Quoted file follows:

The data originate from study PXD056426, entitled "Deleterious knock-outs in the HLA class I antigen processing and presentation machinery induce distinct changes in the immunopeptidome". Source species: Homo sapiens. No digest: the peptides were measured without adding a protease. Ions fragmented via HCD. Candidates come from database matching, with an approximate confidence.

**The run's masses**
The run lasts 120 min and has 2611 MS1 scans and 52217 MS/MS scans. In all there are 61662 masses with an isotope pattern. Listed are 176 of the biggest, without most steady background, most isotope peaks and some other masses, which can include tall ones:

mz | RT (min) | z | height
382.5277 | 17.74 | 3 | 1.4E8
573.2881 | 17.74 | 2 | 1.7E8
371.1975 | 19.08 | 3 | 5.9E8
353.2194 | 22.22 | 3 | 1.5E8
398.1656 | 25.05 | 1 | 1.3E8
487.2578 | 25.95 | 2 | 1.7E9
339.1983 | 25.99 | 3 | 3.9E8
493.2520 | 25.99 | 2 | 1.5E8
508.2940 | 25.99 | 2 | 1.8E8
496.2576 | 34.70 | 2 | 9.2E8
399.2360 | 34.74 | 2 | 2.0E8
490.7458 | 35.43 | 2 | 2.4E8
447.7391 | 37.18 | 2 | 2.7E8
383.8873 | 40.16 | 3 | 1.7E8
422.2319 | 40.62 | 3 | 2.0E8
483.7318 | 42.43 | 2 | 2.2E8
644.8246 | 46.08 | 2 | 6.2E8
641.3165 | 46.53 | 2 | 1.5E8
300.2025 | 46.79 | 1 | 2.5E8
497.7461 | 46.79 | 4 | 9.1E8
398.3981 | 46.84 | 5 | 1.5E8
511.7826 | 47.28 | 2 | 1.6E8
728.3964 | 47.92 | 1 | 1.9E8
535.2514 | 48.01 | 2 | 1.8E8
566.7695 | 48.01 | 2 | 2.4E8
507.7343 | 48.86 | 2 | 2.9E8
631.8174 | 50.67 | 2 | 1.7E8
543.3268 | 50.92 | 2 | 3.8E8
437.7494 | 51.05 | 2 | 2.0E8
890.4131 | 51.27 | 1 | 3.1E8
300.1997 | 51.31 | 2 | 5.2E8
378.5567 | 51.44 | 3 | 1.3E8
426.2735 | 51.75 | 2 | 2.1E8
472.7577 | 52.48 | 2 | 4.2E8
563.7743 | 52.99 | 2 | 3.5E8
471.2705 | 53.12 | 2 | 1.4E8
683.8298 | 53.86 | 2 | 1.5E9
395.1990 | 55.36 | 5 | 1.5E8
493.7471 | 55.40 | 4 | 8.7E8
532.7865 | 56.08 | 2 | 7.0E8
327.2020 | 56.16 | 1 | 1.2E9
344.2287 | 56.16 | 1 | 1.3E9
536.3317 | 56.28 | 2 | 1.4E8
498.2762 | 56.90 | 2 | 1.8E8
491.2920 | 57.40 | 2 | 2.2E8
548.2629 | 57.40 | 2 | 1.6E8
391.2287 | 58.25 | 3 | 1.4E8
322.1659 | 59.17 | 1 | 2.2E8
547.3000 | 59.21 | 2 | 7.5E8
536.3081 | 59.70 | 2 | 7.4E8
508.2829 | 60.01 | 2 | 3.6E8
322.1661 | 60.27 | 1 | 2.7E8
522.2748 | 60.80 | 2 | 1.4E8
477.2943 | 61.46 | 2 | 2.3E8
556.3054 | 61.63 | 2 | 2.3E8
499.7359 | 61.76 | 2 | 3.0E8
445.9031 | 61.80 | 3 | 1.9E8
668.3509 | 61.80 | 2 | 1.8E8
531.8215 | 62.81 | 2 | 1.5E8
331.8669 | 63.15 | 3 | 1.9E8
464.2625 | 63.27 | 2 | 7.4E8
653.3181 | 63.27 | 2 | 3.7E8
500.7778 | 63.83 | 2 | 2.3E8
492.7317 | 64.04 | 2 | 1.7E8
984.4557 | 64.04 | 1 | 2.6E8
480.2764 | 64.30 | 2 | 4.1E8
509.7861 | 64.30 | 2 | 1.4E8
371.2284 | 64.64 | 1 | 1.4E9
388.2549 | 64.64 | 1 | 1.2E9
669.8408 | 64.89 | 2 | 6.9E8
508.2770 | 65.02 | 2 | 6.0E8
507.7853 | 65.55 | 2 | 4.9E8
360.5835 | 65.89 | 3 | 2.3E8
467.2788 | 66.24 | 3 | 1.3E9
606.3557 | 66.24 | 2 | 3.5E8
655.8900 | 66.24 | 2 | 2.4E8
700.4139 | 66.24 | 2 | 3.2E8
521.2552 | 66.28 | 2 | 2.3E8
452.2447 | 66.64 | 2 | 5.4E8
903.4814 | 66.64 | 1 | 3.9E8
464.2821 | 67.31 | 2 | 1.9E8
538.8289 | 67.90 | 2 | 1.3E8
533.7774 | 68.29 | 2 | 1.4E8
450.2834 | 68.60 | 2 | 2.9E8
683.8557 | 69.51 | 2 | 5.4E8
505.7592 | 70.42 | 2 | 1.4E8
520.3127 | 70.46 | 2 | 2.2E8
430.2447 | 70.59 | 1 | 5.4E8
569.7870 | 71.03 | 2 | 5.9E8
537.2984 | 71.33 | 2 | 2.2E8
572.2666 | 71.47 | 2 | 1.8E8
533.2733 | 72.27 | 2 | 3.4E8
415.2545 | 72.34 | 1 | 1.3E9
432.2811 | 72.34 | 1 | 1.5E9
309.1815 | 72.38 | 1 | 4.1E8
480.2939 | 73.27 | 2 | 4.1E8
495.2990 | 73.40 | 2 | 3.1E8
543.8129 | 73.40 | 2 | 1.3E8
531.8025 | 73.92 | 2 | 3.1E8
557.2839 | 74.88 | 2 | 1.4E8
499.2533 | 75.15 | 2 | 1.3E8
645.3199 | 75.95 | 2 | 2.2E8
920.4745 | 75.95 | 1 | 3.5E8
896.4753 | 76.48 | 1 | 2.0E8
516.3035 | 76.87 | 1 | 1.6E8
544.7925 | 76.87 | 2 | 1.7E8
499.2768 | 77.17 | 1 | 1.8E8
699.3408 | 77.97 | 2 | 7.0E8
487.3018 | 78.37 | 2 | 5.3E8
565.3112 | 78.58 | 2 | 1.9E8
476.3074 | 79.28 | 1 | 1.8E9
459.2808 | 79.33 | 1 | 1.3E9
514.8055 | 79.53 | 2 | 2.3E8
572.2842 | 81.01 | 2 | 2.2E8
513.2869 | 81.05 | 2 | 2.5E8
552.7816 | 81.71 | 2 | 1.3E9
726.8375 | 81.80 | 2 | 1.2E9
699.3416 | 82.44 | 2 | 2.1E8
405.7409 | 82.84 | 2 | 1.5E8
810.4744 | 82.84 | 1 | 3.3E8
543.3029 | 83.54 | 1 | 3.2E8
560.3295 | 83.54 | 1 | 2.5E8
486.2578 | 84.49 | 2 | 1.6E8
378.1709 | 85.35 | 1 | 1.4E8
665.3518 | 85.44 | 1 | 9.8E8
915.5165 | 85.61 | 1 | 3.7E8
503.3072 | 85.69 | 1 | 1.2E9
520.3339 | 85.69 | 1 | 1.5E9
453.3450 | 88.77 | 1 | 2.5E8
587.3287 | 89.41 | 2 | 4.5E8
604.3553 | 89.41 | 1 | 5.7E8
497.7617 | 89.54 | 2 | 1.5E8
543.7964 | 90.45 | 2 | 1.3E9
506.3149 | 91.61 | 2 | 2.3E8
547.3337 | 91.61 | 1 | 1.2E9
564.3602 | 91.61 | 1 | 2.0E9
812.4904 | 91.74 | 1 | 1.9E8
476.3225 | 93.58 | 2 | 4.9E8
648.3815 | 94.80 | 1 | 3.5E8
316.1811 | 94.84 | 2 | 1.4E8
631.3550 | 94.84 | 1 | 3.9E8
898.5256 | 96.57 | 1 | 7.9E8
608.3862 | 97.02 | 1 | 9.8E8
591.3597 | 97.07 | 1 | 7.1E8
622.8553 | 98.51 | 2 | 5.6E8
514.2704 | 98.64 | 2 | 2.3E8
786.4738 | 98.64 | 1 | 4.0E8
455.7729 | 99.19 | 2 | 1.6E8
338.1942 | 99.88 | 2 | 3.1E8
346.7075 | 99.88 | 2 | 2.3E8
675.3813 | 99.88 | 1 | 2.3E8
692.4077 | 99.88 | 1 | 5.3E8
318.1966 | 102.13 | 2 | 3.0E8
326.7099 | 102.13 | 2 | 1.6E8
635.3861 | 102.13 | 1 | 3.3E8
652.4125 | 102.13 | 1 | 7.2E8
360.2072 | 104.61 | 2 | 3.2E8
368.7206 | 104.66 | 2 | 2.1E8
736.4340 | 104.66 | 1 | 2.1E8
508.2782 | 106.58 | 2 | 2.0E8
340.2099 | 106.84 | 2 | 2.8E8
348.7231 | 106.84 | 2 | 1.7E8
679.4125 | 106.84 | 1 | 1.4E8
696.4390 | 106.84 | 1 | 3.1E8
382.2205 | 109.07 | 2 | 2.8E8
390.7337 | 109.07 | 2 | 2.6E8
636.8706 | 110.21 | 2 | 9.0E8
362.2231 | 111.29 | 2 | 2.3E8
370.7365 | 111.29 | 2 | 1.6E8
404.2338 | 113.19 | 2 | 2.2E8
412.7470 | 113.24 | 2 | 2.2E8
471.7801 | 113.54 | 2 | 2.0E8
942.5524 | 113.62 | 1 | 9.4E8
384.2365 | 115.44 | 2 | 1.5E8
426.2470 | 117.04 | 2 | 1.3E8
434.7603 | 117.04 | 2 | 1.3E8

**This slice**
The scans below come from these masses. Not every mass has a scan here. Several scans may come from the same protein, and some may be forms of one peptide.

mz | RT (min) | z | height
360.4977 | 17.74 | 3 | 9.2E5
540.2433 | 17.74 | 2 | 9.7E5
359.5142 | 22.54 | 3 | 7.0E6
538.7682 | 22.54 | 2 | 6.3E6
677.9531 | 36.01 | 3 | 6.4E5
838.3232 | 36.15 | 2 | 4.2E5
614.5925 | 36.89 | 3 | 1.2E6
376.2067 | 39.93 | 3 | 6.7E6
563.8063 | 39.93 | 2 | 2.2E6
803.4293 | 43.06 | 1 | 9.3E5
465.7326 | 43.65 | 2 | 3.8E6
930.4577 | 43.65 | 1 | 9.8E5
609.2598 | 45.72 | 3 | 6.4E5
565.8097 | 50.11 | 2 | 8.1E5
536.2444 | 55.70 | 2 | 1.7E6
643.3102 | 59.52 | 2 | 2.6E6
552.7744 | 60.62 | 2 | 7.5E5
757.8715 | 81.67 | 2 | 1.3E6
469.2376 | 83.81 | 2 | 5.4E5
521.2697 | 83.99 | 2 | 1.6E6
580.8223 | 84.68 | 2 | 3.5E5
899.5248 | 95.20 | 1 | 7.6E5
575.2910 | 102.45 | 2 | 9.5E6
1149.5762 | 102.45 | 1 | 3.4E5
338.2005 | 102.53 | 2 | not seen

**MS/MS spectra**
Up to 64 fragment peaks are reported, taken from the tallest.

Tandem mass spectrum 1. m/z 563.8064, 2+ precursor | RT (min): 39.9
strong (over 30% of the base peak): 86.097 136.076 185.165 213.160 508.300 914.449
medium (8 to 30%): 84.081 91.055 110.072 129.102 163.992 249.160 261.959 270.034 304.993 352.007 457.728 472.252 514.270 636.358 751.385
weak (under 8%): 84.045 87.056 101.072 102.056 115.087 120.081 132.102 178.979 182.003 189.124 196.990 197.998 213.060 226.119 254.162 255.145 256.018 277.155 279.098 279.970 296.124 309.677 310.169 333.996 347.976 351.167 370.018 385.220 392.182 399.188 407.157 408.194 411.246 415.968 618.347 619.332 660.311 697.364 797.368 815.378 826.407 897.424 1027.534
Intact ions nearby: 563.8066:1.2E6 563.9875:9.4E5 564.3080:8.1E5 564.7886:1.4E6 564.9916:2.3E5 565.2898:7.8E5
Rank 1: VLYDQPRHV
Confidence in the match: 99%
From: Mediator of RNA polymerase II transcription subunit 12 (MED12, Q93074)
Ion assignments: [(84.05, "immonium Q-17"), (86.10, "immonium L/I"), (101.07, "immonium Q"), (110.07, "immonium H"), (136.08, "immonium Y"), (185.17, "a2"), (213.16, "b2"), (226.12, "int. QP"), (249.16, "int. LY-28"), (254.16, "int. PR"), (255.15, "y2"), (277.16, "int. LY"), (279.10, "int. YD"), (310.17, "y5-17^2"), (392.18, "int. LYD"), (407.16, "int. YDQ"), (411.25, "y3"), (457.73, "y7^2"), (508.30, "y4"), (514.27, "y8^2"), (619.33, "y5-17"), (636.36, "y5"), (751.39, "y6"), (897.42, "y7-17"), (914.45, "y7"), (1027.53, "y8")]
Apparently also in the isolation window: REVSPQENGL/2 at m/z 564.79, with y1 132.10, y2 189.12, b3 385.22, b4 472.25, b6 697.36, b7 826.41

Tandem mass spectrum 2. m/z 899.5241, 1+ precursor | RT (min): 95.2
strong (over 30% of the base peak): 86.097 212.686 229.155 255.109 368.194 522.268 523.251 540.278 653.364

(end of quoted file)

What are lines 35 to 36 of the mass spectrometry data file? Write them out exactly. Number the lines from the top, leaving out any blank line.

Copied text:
300.1997 | 51.31 | 2 | 5.2E8
378.5567 | 51.44 | 3 | 1.3E8